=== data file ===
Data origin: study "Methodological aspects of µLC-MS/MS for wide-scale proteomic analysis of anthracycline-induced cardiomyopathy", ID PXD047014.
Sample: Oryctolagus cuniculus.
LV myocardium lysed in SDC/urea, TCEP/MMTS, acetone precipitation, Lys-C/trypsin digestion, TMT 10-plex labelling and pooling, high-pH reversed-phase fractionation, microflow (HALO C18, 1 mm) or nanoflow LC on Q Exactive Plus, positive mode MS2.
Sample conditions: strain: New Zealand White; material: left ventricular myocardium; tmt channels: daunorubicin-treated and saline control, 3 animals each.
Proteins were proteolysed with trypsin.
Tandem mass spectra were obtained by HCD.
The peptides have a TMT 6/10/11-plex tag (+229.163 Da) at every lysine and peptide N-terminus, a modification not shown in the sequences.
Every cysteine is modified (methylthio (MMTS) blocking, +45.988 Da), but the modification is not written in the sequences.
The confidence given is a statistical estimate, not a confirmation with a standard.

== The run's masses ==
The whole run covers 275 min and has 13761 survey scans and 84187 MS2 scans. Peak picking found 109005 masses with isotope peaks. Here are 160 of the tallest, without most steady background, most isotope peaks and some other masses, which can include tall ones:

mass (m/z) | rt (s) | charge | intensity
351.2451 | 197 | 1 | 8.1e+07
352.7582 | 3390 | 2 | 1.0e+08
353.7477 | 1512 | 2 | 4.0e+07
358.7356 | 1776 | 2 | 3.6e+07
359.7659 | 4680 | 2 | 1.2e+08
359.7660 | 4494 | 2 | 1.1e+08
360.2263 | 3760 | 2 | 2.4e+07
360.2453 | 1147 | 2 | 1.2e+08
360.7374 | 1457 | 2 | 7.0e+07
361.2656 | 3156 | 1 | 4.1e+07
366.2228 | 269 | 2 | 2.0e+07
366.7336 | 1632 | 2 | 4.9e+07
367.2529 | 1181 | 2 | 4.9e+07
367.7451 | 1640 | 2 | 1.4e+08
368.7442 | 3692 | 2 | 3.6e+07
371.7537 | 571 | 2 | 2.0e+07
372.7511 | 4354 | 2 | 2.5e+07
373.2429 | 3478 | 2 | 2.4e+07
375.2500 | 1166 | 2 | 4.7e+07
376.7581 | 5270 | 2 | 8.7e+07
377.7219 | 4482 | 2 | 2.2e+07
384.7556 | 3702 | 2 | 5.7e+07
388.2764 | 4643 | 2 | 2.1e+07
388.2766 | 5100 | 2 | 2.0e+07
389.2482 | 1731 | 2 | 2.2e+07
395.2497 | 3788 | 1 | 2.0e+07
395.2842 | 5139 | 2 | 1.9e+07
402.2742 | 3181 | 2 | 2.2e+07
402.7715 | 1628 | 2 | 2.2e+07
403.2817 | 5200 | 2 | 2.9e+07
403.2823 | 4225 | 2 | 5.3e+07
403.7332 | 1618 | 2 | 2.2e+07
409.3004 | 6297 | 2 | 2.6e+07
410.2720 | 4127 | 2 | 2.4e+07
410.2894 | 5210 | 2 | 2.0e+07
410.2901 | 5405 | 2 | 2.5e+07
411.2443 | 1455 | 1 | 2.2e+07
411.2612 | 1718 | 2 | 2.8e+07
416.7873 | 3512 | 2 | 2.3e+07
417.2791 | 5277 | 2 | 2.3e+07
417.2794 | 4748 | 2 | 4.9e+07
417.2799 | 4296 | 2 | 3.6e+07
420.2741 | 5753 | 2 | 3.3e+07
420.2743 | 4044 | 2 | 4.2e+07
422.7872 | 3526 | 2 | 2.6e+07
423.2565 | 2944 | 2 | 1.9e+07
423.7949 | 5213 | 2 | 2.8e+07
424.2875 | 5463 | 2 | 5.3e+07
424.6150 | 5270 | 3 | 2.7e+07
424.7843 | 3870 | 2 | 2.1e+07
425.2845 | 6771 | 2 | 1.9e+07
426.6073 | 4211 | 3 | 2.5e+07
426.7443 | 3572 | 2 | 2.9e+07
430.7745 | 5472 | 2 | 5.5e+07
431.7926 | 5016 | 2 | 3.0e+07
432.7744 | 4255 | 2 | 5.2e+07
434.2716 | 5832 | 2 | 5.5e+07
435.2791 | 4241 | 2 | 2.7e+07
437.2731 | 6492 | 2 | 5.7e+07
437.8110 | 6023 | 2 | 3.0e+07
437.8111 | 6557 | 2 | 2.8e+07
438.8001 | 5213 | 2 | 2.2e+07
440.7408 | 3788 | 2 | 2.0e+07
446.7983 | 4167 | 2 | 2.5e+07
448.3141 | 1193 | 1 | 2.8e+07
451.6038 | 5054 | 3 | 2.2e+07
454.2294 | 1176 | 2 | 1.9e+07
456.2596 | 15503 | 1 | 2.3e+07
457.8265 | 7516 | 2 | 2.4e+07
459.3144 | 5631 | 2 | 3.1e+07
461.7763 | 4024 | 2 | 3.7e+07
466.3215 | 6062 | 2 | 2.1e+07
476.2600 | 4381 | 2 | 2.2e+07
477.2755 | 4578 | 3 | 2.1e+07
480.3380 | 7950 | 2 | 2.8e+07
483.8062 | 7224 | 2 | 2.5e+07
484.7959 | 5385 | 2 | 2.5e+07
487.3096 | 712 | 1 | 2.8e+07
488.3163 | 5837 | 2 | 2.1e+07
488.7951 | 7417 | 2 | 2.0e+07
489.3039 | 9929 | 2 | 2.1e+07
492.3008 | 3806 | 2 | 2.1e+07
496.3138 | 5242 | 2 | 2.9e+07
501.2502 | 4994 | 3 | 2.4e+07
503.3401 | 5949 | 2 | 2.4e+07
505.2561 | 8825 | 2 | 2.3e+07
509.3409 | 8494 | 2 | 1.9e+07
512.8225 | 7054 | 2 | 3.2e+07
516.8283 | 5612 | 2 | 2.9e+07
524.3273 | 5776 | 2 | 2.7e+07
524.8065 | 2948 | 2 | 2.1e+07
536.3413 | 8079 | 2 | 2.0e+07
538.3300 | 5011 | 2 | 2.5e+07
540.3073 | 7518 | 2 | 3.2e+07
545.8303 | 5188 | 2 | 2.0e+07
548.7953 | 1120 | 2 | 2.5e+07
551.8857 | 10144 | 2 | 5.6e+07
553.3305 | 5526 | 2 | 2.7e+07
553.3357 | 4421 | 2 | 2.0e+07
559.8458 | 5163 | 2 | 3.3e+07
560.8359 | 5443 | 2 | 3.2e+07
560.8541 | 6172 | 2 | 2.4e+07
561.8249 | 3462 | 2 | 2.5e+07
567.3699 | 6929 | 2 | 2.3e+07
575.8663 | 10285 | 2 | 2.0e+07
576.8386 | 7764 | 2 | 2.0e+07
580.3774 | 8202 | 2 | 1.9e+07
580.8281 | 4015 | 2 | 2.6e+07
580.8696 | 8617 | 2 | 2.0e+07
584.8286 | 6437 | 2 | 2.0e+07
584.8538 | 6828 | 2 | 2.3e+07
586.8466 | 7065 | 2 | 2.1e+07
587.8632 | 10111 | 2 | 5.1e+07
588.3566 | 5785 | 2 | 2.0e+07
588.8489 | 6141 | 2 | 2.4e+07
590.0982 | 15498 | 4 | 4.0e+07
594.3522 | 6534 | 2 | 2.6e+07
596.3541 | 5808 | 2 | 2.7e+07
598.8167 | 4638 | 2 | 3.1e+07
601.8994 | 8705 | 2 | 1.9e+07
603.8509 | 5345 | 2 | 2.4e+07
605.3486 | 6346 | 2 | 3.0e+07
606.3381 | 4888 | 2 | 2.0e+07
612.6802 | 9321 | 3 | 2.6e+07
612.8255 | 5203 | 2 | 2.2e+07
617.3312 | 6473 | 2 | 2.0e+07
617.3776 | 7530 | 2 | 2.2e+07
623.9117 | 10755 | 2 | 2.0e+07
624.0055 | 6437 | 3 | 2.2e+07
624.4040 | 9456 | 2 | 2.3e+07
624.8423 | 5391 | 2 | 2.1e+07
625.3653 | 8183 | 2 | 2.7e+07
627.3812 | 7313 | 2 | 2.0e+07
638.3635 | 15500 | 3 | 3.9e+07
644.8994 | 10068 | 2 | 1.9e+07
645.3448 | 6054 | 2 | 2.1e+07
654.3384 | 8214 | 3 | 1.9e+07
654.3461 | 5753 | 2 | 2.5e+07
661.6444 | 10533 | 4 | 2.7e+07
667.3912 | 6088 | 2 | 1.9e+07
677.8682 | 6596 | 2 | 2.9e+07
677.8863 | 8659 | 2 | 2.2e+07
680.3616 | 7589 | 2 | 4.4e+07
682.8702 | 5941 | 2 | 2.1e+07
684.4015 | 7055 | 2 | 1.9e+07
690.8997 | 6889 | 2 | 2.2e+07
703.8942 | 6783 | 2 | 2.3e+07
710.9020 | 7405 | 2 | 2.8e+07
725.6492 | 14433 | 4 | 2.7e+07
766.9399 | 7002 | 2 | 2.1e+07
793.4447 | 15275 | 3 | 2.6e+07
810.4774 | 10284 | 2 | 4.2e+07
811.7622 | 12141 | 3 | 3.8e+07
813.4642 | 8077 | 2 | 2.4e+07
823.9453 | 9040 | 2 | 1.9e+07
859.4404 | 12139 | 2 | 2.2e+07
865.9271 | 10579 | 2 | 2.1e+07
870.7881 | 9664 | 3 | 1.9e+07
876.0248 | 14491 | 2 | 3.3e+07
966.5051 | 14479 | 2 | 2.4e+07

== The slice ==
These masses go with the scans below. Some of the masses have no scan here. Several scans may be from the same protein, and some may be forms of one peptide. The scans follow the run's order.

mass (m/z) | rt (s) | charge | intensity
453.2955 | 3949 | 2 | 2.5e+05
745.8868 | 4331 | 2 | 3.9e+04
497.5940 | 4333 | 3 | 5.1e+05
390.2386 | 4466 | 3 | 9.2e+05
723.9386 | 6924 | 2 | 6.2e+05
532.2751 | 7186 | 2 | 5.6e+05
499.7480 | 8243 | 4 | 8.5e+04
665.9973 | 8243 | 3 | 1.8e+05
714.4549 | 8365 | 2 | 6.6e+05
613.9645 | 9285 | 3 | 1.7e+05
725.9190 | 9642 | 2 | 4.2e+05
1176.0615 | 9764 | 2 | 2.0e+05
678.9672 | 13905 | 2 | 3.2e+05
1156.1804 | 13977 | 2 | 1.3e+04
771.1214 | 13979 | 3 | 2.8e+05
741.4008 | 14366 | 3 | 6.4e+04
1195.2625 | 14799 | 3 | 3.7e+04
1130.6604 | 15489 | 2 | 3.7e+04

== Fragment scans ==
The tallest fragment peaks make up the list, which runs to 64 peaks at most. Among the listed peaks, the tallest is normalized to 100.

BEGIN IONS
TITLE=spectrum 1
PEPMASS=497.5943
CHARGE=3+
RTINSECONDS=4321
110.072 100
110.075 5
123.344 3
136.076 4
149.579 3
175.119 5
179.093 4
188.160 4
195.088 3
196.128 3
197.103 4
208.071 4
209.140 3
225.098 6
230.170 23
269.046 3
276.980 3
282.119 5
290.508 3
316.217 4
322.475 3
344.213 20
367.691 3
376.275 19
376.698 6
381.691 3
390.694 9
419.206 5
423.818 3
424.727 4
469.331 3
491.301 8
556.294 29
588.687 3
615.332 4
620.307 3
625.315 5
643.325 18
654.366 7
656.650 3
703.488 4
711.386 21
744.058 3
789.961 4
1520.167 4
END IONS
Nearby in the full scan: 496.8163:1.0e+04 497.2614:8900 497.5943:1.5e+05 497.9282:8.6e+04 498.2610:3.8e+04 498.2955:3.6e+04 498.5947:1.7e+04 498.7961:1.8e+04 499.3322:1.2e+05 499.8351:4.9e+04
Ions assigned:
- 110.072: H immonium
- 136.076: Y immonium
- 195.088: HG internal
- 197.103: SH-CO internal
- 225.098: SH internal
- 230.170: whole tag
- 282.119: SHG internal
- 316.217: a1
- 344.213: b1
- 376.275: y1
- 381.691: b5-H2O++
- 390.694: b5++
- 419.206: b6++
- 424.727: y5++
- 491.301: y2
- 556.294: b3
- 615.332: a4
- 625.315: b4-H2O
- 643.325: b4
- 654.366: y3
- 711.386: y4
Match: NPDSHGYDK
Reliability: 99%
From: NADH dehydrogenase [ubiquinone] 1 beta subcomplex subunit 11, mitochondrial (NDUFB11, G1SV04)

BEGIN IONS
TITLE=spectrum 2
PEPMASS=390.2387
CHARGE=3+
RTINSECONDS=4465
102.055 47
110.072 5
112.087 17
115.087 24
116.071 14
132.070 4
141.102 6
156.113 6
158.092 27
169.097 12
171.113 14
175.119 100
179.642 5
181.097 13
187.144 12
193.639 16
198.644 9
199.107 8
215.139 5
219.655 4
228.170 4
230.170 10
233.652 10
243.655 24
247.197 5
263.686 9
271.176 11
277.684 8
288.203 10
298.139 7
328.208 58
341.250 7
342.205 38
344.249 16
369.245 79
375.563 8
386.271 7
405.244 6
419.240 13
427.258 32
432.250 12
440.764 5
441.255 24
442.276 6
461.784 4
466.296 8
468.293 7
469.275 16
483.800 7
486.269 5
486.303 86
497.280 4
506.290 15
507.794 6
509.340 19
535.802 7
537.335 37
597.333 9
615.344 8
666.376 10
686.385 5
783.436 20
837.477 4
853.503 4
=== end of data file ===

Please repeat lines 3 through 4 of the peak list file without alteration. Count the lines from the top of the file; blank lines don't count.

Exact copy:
LV myocardium lysed in SDC/urea, TCEP/MMTS, acetone precipitation, Lys-C/trypsin digestion, TMT 10-plex labelling and pooling, high-pH reversed-phase fractionation, microflow (HALO C18, 1 mm) or nanoflow LC on Q Exactive Plus, positive mode MS2.
Sample conditions: strain: New Zealand White; material: left ventricular myocardium; tmt channels: daunorubicin-treated and saline control, 3 animals each.